The essential question is: why do people believe in their conclusions? Partly because people we love and trust believe in the same conclusion. Kahneman calls it "emotionally coherent". It’s psychologically coherent, but not in the sense that it provides solid evidence. Voting, he says, is emotionally driven and one of the most powerful emotions is anger. It leads people to seek out an enemy.
Kahneman shares the story of his childhood in Paris, where he grew up as a jewish boy in World War II. "I’d gone out to play with a friend and I had my sweater with my star on it," he says. He’d turned it inside out, so no one would see it. "I saw a German soldier in a black uniform, and I knew that those were absolutely the worst. We walked towards each other and then he called me."Even decades later, the experience is clearly emoitional. "I was afraid that he would see the star inside the sweater, but he didn’t. He hugged me and showed me pictures of a little boy. And he actually gave me some money."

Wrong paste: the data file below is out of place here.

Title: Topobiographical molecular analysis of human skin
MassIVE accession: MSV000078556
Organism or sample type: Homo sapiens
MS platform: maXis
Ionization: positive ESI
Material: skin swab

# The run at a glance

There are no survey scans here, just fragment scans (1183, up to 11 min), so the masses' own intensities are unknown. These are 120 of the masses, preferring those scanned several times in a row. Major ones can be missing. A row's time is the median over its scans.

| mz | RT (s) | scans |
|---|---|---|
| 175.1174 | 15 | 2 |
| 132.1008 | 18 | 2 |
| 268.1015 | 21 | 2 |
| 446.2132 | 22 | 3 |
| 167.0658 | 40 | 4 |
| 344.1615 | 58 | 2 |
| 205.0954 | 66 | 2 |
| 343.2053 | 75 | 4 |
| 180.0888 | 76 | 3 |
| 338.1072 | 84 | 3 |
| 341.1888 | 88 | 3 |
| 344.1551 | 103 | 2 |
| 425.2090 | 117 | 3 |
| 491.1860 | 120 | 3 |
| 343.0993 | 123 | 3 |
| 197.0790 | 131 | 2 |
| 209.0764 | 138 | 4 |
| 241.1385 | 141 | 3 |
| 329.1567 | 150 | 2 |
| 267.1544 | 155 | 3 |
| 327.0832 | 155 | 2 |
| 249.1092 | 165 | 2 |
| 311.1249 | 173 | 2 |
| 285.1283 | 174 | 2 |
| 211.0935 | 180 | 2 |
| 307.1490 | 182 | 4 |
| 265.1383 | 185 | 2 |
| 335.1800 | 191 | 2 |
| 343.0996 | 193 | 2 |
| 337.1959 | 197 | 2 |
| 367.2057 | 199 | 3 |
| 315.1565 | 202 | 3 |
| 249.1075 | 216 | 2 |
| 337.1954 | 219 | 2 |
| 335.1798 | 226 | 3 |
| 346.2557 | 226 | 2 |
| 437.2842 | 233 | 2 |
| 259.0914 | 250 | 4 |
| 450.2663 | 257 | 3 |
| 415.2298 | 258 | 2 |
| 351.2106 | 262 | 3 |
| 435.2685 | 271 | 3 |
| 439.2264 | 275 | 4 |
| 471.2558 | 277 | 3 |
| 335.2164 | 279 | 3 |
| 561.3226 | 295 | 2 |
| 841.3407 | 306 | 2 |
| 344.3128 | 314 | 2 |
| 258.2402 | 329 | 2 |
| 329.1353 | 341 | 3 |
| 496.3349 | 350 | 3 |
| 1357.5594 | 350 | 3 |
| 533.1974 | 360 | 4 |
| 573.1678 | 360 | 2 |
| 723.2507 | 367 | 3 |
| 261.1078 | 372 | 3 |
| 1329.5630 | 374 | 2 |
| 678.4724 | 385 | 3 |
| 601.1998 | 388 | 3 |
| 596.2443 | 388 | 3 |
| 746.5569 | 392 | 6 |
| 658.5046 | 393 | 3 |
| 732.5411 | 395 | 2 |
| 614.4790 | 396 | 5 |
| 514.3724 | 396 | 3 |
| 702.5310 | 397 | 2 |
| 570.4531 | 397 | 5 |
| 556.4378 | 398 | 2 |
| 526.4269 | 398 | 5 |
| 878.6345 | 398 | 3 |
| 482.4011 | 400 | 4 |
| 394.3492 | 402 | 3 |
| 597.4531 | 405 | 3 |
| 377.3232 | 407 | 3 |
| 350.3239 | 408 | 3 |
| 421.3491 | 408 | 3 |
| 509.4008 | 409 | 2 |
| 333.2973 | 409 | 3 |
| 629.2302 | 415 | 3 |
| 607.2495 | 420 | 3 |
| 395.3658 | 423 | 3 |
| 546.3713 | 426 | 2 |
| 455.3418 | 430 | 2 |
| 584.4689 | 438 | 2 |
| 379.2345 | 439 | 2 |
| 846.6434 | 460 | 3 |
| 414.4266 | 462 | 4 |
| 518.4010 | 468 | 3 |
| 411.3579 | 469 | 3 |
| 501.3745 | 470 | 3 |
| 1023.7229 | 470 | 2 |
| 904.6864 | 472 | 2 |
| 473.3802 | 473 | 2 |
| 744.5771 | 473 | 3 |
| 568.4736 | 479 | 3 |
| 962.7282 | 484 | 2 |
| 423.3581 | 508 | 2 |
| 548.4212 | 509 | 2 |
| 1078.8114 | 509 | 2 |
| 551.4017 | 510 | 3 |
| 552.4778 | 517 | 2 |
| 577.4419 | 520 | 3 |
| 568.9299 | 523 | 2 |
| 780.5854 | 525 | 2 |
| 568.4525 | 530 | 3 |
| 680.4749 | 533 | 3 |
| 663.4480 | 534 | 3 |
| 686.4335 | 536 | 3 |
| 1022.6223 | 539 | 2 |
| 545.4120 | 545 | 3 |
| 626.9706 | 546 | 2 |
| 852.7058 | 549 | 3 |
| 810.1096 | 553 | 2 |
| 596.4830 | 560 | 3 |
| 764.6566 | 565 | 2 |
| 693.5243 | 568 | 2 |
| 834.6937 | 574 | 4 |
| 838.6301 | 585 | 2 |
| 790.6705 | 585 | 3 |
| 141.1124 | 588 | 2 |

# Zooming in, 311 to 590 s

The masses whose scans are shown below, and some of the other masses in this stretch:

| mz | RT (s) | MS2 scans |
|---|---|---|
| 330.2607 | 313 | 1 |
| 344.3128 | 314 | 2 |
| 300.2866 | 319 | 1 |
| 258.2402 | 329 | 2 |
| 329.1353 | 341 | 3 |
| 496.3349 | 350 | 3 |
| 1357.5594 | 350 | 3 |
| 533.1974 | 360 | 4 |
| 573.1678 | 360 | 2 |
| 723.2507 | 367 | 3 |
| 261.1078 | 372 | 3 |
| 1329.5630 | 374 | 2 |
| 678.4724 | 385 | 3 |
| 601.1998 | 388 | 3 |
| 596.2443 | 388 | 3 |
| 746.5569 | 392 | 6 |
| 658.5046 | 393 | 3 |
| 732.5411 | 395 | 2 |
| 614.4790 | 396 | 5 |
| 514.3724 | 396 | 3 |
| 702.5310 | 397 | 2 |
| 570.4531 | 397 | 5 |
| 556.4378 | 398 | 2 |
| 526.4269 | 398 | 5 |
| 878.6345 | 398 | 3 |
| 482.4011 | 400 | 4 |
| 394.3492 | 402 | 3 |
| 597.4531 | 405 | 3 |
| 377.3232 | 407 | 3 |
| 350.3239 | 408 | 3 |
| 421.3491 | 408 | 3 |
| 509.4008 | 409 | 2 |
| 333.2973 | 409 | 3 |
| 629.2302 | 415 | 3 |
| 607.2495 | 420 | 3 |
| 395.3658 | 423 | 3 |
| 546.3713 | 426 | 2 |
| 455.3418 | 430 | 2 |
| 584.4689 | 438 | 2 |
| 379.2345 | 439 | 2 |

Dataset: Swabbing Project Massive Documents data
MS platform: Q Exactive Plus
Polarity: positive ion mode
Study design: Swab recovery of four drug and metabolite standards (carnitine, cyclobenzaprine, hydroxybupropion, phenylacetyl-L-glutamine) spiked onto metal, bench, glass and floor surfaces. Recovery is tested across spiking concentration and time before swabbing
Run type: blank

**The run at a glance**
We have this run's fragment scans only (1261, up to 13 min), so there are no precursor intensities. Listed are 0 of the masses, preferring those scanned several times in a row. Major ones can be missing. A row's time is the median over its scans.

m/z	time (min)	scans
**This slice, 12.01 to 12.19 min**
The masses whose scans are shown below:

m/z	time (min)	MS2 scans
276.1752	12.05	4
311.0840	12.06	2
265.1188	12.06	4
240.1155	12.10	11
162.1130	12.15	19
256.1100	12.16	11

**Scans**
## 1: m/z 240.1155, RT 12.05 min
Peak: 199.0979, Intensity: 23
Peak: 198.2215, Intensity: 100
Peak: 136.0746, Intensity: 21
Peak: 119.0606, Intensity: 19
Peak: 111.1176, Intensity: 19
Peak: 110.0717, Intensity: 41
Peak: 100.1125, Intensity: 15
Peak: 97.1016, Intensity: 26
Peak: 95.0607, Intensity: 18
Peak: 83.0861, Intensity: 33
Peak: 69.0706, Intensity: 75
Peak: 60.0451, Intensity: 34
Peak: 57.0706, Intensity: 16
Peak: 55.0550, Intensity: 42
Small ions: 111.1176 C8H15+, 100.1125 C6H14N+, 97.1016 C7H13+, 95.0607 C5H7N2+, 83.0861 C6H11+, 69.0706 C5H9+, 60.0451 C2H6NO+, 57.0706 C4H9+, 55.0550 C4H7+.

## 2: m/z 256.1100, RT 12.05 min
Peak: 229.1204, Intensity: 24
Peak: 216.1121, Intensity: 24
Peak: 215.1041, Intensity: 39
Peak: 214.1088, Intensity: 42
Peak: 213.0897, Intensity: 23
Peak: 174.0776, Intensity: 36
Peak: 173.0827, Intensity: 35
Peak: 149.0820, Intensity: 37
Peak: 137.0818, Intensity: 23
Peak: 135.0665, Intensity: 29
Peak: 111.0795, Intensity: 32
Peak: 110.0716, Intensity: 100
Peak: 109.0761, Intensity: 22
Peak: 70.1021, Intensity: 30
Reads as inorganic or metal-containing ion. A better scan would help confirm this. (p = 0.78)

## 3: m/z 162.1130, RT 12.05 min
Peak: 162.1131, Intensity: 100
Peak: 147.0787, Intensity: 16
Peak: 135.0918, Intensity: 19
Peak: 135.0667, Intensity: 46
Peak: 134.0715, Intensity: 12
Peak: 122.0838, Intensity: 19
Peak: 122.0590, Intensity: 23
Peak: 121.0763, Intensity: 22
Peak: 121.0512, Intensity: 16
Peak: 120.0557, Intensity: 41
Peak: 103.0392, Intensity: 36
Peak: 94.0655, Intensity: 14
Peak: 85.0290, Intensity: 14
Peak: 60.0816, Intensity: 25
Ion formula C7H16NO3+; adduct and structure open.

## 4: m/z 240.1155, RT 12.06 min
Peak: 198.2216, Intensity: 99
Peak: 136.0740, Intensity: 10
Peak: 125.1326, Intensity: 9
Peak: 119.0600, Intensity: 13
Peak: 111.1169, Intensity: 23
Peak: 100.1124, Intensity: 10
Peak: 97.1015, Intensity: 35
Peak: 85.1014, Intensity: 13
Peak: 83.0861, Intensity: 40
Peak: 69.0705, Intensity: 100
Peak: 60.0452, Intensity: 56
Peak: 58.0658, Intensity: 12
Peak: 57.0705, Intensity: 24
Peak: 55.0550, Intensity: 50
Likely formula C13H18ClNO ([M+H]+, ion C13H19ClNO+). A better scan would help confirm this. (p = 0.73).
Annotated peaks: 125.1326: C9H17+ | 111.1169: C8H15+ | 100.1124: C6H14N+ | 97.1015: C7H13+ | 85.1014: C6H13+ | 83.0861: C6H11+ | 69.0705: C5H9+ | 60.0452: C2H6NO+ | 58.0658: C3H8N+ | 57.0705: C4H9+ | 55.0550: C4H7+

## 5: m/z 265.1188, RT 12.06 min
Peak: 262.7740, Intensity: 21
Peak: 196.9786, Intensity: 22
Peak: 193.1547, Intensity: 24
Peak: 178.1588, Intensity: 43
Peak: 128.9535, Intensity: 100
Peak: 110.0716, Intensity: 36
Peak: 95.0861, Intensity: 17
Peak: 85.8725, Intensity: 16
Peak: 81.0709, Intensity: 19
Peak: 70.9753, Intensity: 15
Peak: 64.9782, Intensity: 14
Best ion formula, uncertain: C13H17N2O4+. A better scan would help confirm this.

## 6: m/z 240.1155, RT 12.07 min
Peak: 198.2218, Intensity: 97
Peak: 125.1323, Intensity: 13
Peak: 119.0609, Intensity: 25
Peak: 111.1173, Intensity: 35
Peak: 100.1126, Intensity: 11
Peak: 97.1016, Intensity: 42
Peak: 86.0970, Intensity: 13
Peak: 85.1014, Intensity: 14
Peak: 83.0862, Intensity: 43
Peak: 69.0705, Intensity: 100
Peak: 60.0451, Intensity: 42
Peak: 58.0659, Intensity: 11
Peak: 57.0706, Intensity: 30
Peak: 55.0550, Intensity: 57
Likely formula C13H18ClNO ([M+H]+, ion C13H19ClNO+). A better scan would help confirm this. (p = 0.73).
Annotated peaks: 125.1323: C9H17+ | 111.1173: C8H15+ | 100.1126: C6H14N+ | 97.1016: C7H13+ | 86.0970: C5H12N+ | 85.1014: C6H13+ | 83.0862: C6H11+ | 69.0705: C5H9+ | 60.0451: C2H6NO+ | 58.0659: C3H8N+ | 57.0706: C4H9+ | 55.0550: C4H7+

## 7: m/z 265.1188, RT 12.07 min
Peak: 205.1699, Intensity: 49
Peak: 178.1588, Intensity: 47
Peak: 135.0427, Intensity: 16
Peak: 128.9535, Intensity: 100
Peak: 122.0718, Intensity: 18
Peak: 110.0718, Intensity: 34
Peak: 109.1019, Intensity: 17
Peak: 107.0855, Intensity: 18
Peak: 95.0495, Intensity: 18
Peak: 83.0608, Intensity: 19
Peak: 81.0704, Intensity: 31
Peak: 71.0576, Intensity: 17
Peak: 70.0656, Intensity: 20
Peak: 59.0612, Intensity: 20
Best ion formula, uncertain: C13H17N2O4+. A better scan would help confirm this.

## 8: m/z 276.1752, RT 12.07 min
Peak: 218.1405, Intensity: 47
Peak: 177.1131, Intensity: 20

Both went their separate ways, but the significance remains to this day. "It showed the complexity of people. He would have killed me easily, but in that context he was just a father of a little boy."
Referring to anti-Muslim tendencies in our present society, Kahneman knows that society has no historical memory. Both populists and terrorists use powerful emotional triggers; they address people’s fear and direct their anger towards the unknown stranger. "That’s very easy to believe. And it’s very effective."